I recently received my rotary encoder led ring from sparkfun, but I'm having trouble programming it.

I'm using an Arduino Uno. I found example code but it involves using a rotary encoder for input, which I don't have and don't intend on buying. Does anyone know how to program it to simply turn all the led's?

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frollard5 years ago
it's a shift register if I recall. The sample code should look for input from a rotary encoder, which you don't have -- just fake that with a delayed for-loop to feed it a number between 0-16, and shift that out. The funny thing with shift registers is you have to shift bits not bytes, so their example code probably has a way to talk to it. Alternately you could use a 10k pot on an analog input to give you the value to spit out to the shift register. From the example pde:

/*
          Rotary_Encoder_LED_Ring_Example
          www.mayhewlabs.com/products/rotary-encoder-led-ring
          Copyright (c) 2011 Mayhew Labs.
          Written by Mark Mayhew
         
This example shows 3 sequences that are possible on the ring of LEDs around the encoder based on rotation of an encoder.  The 3 sequences are
selected by entering 1, 2, or 3 in the serial command prompt.  The serial window shows the current rotary encoder count.  As the encoder is turned,
the serial display shows a raw count of the rotary encoder's value and the LEDs show a scaled version of the value.  If the button on the rotary
encoder is pushed, the bottom LED will come on.  Each section of code below discusses the process required to do this.

A note on setting the output sequence:
Think of each LED as a single bit in a 16-bit long binary string.  If a bit is 1, the LED is on, if a bit is 0, the LED is off. 
By making a string of ones and zeros, we choose which LEDs to have on and off, and then send this string to the shift register to display it.
For example 1000000000000001 binary (0x8001 in hex) will have the fist and last LEDs on, the rest off. 

CREDIT:
Reading the rotary encoder is performed with Oleg's example code:a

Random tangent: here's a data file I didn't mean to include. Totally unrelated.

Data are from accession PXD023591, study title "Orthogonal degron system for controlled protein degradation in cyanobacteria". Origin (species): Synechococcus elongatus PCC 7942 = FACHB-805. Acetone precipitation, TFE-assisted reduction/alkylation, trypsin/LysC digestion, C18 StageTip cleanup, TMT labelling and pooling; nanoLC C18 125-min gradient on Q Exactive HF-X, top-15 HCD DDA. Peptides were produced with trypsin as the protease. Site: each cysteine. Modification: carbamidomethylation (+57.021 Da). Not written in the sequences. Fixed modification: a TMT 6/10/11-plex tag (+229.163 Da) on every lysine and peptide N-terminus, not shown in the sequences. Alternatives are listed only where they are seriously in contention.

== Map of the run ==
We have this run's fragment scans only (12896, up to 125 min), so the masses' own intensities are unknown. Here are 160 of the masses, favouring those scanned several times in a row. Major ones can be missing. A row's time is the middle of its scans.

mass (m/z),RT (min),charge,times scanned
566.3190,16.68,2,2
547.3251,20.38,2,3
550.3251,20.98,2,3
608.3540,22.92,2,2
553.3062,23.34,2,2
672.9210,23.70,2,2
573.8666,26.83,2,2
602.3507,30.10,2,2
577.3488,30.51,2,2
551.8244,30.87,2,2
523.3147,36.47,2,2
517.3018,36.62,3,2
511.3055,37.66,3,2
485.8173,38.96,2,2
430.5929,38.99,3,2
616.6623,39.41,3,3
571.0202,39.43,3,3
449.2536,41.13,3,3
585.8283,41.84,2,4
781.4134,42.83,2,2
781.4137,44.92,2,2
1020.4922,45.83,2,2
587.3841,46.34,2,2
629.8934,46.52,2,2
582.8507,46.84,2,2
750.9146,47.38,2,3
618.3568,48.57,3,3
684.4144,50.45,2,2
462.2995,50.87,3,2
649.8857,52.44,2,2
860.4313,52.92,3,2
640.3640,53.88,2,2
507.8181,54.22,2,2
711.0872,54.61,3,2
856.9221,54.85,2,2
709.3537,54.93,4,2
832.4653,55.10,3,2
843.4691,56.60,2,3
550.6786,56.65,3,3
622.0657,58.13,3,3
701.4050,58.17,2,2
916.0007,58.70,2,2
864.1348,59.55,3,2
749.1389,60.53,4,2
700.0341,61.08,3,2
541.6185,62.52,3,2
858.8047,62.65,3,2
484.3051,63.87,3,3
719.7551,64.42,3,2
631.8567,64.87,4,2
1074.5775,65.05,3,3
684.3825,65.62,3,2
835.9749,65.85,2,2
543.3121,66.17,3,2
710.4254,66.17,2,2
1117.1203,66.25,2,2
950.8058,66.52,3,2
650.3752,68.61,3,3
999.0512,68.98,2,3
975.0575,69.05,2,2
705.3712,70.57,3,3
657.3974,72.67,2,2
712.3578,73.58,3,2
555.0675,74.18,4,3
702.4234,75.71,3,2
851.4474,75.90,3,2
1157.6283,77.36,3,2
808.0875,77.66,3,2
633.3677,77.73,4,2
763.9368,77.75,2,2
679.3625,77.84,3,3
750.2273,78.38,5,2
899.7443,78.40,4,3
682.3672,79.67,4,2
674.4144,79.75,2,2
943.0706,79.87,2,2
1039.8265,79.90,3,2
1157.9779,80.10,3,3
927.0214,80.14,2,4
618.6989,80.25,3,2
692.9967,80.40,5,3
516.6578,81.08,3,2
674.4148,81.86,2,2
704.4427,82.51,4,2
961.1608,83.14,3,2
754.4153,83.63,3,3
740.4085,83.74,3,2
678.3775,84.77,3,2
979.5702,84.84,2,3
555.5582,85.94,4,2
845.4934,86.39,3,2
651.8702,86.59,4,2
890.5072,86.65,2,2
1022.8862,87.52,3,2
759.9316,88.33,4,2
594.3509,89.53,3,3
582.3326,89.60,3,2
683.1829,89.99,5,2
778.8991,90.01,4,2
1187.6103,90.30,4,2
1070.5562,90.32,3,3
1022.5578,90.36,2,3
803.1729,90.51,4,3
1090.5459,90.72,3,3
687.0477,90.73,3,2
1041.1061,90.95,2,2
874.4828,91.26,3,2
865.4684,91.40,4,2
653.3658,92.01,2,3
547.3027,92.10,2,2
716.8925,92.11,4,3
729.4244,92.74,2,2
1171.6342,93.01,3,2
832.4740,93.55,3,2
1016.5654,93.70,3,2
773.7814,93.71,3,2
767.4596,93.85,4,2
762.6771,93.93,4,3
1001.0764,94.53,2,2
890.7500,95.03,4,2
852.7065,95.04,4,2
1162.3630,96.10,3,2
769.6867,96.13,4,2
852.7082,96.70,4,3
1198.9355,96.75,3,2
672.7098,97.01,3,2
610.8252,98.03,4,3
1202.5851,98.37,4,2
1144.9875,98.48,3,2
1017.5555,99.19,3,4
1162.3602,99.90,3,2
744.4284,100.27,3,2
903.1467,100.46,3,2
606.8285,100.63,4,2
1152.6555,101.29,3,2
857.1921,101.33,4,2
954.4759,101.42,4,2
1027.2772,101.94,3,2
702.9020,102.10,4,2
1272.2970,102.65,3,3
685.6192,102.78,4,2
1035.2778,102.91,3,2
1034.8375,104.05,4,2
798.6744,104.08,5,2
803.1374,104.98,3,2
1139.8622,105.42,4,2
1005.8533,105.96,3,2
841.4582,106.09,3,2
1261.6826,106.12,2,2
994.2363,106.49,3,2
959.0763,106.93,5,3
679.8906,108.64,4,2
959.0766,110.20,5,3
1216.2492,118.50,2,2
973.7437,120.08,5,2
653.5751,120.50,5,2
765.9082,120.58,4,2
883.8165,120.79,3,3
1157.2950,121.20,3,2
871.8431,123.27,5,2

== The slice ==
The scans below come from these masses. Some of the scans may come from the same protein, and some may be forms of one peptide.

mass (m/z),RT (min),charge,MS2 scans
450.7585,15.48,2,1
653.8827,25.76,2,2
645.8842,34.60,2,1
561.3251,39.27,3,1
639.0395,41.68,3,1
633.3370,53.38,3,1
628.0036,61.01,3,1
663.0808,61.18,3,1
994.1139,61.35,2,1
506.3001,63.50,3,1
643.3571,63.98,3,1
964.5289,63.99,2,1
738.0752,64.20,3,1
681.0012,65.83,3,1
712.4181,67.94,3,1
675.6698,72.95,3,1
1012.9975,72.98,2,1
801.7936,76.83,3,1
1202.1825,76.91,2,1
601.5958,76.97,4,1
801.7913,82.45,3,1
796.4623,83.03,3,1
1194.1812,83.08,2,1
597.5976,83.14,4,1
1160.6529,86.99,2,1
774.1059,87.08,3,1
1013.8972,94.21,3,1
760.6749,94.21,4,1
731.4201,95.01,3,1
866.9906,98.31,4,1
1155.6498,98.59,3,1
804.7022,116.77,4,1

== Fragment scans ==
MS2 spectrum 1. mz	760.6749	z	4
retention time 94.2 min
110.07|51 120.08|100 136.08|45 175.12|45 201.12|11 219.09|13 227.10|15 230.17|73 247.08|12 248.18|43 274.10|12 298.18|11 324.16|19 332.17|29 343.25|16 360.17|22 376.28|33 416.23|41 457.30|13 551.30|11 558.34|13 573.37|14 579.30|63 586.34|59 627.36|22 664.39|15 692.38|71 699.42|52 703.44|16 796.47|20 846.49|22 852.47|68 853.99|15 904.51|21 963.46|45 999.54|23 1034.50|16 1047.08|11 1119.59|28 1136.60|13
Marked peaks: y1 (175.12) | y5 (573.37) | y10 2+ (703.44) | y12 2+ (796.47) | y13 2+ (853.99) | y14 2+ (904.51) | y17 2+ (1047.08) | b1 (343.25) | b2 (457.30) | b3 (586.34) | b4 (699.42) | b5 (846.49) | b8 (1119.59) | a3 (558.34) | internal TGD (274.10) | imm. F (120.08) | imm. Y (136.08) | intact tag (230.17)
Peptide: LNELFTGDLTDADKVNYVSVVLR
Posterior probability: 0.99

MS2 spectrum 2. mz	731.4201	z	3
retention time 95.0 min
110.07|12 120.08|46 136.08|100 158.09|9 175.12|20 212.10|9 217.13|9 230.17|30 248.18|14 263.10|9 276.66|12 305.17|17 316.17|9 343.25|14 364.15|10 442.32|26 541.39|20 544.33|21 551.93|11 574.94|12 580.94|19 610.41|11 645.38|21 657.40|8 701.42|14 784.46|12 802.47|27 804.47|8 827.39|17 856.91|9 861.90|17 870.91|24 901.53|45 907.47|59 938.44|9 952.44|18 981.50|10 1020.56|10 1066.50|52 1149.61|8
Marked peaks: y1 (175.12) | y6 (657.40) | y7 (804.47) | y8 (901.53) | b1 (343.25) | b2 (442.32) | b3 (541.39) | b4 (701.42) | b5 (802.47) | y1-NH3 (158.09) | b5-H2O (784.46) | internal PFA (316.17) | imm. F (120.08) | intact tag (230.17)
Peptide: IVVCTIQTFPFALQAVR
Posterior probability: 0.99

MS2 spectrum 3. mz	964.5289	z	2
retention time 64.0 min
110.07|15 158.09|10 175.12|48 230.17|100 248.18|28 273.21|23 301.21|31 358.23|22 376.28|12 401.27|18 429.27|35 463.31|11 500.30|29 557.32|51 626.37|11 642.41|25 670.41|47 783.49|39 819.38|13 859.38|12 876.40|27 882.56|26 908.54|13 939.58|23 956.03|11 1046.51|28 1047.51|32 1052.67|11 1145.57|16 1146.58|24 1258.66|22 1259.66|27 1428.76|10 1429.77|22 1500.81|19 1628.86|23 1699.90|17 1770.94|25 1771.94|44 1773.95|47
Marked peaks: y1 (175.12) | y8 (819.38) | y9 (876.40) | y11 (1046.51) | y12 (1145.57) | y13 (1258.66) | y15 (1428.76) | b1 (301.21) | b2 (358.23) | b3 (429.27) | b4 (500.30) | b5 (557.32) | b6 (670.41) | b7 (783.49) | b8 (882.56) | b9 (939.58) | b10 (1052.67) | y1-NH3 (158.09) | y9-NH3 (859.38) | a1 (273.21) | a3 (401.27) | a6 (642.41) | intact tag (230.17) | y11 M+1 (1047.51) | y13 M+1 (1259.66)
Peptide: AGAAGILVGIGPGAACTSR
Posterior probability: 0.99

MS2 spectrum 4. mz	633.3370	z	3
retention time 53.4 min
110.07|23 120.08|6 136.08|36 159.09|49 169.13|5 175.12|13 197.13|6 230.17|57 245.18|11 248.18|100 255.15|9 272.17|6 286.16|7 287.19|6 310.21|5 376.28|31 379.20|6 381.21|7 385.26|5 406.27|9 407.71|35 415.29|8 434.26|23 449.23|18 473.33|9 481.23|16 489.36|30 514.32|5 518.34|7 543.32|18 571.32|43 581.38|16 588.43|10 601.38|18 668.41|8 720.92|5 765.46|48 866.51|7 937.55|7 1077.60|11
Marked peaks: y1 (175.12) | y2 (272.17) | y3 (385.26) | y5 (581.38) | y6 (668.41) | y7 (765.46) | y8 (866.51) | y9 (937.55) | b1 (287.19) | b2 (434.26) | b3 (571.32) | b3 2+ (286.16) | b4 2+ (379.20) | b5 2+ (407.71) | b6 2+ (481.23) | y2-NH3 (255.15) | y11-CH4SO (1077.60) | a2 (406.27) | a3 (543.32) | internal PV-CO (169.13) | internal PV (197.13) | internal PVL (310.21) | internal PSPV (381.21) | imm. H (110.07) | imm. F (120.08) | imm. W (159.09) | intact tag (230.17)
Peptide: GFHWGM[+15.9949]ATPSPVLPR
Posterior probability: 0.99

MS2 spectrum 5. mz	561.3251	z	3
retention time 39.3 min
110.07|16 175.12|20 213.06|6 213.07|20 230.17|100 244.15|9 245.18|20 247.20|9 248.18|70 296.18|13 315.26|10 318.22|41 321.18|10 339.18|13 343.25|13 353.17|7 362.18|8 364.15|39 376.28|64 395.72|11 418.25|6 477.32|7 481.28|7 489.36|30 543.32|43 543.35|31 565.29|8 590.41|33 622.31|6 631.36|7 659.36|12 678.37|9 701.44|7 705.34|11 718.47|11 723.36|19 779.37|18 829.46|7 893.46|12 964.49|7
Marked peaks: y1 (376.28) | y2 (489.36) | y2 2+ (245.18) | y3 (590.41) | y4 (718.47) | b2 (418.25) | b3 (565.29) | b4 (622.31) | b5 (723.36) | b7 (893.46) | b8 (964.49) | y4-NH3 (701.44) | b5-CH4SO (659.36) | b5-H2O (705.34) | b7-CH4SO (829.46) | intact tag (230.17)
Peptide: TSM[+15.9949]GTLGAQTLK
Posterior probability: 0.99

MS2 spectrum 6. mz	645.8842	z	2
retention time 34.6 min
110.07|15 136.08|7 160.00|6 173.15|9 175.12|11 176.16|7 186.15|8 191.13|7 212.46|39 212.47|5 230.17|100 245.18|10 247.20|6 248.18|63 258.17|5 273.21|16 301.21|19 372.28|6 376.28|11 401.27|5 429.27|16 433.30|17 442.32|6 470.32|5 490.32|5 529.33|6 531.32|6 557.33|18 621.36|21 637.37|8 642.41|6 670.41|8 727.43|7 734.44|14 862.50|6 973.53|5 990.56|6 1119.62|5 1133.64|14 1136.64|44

http://www.circuitsathome.com/mcu/reading-rotary-encoder-on-arduino
*/
from http://www.sparkfun.com/products/10407
(example pde)

So, that main loop keeps checking the encoder and if it changes, it changes the value sent out with the 'shiftout' section.
It spits out in serial whatever the value is for debugging
and listens on serial for 3 different animation styles.


the MOST IMPORTANT part of this example code is:

scaledCounter = map(counter,0,100,0,15);
     
      //Send the LED output to the shift register
      digitalWrite(LE,LOW);
      shiftOut(SDI,CLK,MSBFIRST,(sequence[sequenceNumber][scaledCounter] >> 8));    //High byte first
      shiftOut(SDI,CLK,MSBFIRST,sequence[sequenceNumber][scaledCounter]);           //Low byte second
      digitalWrite(LE,HIGH);

This takes an input of 0-100, and turns it into 0-16 leds.  Since there are 16 leds, its 2 8 bit bytes, hence it sends the first 8 bits, shifted over by 8, then the last 8 bits, followed by setting the enable pin.

You can use that chunk of code to output any number of leds.  To change the specific bits being changed, change the value of 'scaled counter' with bitwise operations. (look that up).
midknight5000 (author)  frollard5 years ago
thanks, but I still don't understand. Can you give me any code?
http://www.arduino.cc/en/Tutorial/ShiftOut

This is 'how' the circuit is designed; just is uses a TI chip instead of a 595, the principle is the same, data clock and latch.

Once you understand shiftout, you can work with your encoder board with ease.
midknight5000 (author)  frollard5 years ago
Thanks, your awesome, it makes alot more sense now but one last question. How do I tell if my board is fried?
hard to tell...
if you let the magic smoke out, its definitely fried.

If you power up a simple circuit and it still works, probably not fried. You can cook individual pins on an arduino and the rest can sometimes still work...